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143 Appendix B of uncertainties and variabilities inherent in health risk assessment. He received his PhD from the University of Cambridge, England, in high-energy physics. PAUL FOSTER is the acting chief of the Toxicology Operations Branch and deputy director of the National Toxicology Program’s Center for the Evaluation of Risks to Human Reproduction at the National Institute of Environmental Health Sciences (NIEHS) in Research Triangle Park, NC. His recent research has focused on the mechanisms of environmental chemical and drug effects on reproductive development. Before joining NIEHS in 2002, he was the director of the research program in endocrine, reproductive, and developmental toxicol- ogy at the CIIT Centers for Health Research. Dr. Foster’s research interests include the potential human health effects of environmental endocrine disruptors (particularly antiandrogens), mechanisms of testicular toxicity, early testicular Leydig cell dysfunction induced by chemicals as a prelude to hyperplasia and tumors, and the toxicokinetic and dynamic characteristics of the induction of reproductive and developmental toxicity. He also has a broad interest in risk- assessment issues in those subjects. Dr. Foster has served on numerous national and international advisory committees dealing with reproductive toxicology and endocrine disruption, including the Federal Advisory Committee on the Envi- ronmental Protection Agency’s Endocrine Disruptor Screening Program. He has served on National Research Council committees, including the Subcommittee on Reproductive and Developmental Toxicology. He earned a PhD in biochem- istry and toxicology at Brunel University, United Kingdom. MARY FOX is assistant professor in the Department of Health Policy and Management at the Johns Hopkins Bloomberg School of Public Health. Her research is focused on developing cumulative risk assessment to inform public- health decision-making. Dr. Fox has applied cumulative-risk methods in numer- ous community health assessments. Her current research is directed at national- level decision-making and includes the relationship between exposure to a mix- ture of nephrotoxic metals and renal function and model uncertainty and the potential for error in cumulative exposure assessments for pesticides as man- dated by the Food Quality Protection Act. Dr. Fox earned her MPH from the University of Rochester School of Medicine and Dentistry and her PhD from the Johns Hopkins Bloomberg School of Public Health. KEVIN GAIDO is senior investigator with the Hamner Institutes for Health Sciences. His research specialty is receptor-mediated mechanisms of toxicity. Dr. Gaido’s current interests focus on chemical interactions with steroid- hormone receptors and the resulting cellular and molecular responses. Dr. Gaido earned his PhD in pharmacology and toxicology from the West Virginia Univer- sity Medical Center. MAIDA GALVEZ is an assistant professor in the Department of Community and Preventive Medicine and the Department of Pediatrics at the Mount Sinai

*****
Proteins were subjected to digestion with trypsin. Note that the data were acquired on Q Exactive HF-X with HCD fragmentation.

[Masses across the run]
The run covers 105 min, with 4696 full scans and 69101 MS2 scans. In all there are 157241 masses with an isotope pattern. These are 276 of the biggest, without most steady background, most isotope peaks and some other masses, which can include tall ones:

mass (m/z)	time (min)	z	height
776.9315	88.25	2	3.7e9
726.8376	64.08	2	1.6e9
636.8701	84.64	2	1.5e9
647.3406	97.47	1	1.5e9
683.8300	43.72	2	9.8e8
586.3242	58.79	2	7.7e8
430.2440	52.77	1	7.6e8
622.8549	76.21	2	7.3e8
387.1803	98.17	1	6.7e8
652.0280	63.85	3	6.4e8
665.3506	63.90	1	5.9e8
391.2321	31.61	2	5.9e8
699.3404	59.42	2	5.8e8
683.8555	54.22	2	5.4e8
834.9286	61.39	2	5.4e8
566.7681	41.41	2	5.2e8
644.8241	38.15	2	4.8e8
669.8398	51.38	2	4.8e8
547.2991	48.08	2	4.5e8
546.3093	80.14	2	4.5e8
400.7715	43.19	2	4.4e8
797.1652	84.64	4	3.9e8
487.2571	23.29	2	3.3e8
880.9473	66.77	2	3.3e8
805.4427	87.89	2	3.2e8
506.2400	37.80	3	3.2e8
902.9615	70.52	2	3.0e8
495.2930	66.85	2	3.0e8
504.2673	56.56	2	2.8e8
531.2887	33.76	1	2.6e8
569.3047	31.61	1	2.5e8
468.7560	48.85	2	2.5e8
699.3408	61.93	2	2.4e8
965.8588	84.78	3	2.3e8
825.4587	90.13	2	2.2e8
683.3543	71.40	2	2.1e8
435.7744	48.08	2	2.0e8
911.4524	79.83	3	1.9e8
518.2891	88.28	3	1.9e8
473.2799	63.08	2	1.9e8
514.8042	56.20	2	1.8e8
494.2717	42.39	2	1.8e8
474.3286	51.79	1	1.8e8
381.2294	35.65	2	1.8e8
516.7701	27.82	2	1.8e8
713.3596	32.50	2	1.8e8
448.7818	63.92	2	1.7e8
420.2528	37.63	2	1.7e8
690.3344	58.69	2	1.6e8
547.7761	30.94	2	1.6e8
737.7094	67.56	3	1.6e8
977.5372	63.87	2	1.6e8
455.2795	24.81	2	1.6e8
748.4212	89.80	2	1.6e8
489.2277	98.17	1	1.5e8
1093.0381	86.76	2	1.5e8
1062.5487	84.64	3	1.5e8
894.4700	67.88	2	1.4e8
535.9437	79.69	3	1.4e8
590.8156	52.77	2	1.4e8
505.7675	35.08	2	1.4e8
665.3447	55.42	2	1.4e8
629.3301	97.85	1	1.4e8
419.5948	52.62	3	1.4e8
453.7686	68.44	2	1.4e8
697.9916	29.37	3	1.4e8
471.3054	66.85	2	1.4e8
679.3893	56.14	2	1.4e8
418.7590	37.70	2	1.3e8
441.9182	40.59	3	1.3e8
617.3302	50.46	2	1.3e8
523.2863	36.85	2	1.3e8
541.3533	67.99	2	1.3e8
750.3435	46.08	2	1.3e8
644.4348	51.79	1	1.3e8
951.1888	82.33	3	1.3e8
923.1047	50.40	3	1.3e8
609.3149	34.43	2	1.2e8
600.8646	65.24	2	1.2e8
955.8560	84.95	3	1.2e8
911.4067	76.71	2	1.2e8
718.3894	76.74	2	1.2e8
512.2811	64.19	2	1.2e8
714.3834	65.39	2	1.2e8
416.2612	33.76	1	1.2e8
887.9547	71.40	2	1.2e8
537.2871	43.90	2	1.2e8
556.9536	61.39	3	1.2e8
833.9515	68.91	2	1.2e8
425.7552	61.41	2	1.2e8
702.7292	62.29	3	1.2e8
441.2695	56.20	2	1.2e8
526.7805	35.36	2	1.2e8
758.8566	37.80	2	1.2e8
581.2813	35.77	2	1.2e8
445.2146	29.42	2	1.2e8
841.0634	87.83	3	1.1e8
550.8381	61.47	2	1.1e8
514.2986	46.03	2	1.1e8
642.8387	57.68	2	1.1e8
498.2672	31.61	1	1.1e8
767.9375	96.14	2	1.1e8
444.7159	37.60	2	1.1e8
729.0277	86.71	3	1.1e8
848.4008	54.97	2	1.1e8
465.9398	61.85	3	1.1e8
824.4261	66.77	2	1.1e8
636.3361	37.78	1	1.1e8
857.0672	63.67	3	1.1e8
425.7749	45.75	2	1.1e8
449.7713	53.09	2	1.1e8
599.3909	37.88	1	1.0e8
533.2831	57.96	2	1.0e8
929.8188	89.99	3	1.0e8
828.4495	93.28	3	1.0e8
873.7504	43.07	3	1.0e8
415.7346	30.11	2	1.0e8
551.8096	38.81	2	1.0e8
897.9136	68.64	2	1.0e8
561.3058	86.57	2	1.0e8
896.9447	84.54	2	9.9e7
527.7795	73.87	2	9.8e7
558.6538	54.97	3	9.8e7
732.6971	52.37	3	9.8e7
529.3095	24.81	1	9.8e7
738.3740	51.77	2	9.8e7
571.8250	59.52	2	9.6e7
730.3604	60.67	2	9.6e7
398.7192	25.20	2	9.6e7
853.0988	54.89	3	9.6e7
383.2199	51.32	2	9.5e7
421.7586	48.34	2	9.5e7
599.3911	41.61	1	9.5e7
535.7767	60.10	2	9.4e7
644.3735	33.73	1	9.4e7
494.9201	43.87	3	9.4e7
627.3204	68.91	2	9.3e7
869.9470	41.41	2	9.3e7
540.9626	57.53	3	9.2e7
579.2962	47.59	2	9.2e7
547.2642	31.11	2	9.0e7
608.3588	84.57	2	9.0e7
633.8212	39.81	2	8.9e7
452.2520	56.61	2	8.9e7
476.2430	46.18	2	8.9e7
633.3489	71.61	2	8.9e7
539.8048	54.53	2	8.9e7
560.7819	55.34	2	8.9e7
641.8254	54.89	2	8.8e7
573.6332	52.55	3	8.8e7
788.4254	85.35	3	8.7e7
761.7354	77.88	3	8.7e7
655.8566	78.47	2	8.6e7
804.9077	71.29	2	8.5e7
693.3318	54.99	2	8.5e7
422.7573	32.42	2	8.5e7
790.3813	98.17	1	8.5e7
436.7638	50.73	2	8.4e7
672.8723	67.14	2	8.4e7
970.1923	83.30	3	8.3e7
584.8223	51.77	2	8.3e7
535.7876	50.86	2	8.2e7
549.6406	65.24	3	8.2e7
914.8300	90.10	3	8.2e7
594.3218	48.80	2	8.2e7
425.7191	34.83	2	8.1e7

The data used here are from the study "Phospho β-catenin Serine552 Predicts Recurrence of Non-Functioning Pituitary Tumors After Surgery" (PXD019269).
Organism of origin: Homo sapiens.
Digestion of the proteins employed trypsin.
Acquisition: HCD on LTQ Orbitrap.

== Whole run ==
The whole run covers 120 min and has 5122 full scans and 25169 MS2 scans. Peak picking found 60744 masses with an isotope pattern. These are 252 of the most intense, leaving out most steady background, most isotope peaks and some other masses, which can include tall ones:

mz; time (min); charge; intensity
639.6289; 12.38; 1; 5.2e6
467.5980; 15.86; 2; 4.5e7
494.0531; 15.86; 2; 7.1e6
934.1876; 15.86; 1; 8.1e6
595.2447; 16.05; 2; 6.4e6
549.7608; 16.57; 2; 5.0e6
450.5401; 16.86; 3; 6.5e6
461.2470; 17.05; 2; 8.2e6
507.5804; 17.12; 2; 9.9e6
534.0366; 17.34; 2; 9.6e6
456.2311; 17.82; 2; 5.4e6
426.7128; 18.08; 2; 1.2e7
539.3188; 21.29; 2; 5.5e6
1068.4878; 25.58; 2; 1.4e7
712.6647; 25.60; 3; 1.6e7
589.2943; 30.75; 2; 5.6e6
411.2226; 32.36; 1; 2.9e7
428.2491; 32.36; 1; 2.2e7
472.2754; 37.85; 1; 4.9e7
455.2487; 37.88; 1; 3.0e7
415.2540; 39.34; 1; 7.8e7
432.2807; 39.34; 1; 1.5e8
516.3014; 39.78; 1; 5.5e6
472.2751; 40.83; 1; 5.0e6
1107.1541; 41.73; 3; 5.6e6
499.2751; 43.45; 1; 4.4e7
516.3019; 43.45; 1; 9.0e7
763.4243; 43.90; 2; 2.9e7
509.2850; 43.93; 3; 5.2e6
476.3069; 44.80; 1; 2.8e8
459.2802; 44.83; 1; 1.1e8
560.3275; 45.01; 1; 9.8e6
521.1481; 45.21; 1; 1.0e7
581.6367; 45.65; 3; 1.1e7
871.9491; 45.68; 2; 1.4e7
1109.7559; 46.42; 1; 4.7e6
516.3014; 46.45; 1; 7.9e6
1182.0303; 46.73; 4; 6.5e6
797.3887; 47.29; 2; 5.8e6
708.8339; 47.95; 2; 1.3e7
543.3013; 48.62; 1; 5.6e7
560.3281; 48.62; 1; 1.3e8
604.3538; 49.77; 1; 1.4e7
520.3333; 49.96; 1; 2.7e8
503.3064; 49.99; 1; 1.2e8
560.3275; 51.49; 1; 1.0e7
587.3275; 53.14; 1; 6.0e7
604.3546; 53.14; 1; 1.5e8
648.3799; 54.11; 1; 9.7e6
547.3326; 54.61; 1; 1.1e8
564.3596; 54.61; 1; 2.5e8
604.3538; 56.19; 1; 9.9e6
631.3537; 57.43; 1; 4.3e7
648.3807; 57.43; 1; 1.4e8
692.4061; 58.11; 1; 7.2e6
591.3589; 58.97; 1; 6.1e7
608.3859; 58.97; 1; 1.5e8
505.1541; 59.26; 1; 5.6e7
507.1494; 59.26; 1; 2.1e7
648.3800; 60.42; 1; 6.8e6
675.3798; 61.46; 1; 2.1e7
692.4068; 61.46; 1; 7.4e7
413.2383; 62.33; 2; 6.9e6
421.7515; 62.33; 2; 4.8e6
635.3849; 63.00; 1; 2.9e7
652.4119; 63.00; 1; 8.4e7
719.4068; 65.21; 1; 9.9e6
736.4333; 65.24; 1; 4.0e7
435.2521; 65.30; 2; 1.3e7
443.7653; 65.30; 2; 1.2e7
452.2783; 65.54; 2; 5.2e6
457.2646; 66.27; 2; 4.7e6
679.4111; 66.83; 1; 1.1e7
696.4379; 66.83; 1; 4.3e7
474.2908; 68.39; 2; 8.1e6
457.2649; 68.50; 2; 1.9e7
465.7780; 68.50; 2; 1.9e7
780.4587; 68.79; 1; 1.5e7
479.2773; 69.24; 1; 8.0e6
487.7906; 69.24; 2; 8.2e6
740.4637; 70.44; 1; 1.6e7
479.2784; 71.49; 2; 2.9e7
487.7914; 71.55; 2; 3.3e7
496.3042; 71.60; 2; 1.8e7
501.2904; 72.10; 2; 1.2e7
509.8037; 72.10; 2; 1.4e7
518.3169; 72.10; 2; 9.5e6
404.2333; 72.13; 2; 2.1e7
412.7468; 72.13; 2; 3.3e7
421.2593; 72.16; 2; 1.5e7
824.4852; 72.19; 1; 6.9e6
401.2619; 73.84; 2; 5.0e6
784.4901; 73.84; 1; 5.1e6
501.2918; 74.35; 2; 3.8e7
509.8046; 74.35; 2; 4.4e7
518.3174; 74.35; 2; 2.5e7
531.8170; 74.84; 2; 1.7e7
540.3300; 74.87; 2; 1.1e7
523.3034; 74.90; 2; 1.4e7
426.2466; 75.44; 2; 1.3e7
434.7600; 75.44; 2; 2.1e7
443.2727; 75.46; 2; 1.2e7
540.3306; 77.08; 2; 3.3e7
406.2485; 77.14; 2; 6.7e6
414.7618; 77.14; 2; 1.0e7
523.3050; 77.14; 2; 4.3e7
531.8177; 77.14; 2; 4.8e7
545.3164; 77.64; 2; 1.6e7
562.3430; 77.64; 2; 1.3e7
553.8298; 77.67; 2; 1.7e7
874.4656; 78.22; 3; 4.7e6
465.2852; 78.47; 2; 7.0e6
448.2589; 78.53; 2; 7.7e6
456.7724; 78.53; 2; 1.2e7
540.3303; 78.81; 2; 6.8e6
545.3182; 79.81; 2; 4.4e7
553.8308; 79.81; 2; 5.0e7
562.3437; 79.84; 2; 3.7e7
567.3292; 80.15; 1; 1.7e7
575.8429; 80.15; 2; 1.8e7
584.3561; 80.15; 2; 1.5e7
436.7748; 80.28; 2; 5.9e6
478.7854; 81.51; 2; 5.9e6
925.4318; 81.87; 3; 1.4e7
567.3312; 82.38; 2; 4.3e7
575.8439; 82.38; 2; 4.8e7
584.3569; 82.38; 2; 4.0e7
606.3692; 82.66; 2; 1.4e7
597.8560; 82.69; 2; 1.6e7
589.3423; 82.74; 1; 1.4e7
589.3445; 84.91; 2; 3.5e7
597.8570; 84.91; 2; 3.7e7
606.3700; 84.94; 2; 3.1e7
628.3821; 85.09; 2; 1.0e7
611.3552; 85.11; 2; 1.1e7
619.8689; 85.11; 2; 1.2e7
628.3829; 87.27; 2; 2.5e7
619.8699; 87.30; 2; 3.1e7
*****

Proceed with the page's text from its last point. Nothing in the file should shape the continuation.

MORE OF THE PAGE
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144 Phthalates and Cumulative Risk Assessment: The Tasks Ahead School of Medicine. She is a board-certified pediatrician who directs Mount Sinai’s Pediatric Environmental Health Specialty Unit and practices general pediatrics. She is co-principal investigator and a designated new investigator of a research project funded by the National Institute of Environmental Health Sci- ences (NIEHS) and the Environmental Protection Agency, “Growing Up Healthy in East Harlem,” a community-based participatory research project ex- amining the environmental determinants of childhood obesity. She is also coin- vestigator of a project funded by NIEHS and the National Cancer Institute to assess environmental determinants of puberty in girls. Her research interests include the urban built environment, endocrine disruptors, and childhood growth and development. Dr. Galvez earned her MD and MPH from the Mount Sinai School of Medicine. CHRIS GENNINGS is professor of biostatistics at the Virginia Commonwealth University and the director of the research incubator for the Center for Clinical and Translational Research. Her research interests include nonlinear regression modeling, categorical data analysis, analysis of complex mixtures, and statistical issues in mixture toxicology, and she has published extensively on these topics. She has a research project on empirical approaches for evaluating sufficiently similar complex mixtures and is the director of a training grant focused on the integration of mixture toxicology, toxicogenomics, and statistics. She earned her PhD in biostatistics from the Virginia Commonwealth University. J. PAUL GILMAN is senior vice president and chief sustainability officer for Convanta Energy. Previously, he served as director of the Oak Ridge Center for Advanced Studies and as assistant administrator for research and development in the Environmental Protection Agency. He also worked in the Office of Man- agement and Budget, where he had oversight responsibilities for the Department of Energy (DOE) and all other science agencies, and in DOE, where he advised the secretary of energy on scientific and technical matters. From 1993 to 1998, Dr. Gilman was the executive director of the Commission on Life Sciences and the Board on Agriculture and Natural Resources of the National Research Coun- cil. He is a member of the National Research Council Board on Environmental Studies and Toxicology. Dr. Gilman earned PhDs in ecology and evolutionary biology from Johns Hopkins University. RUSS HAUSER is professor of environmental and occupational epidemiology in the Departments of Environmental Health and Epidemiology of the Harvard School of Public Health. His research focuses on the effects of environmental and occupational chemicals on reproductive health with emphasis on fertility and pregnancy outcomes. He is conducting epidemiologic studies on the rela- tionship of chlorinated chemicals, pesticides, bisphenol A, and phthalates with male and female reproductive health. He is also conducting a prospective cohort study on children in Chapaevsk, Russia, where he is investigating the relation- ship of exposure to dioxins and dioxin-like compounds with growth and pubertal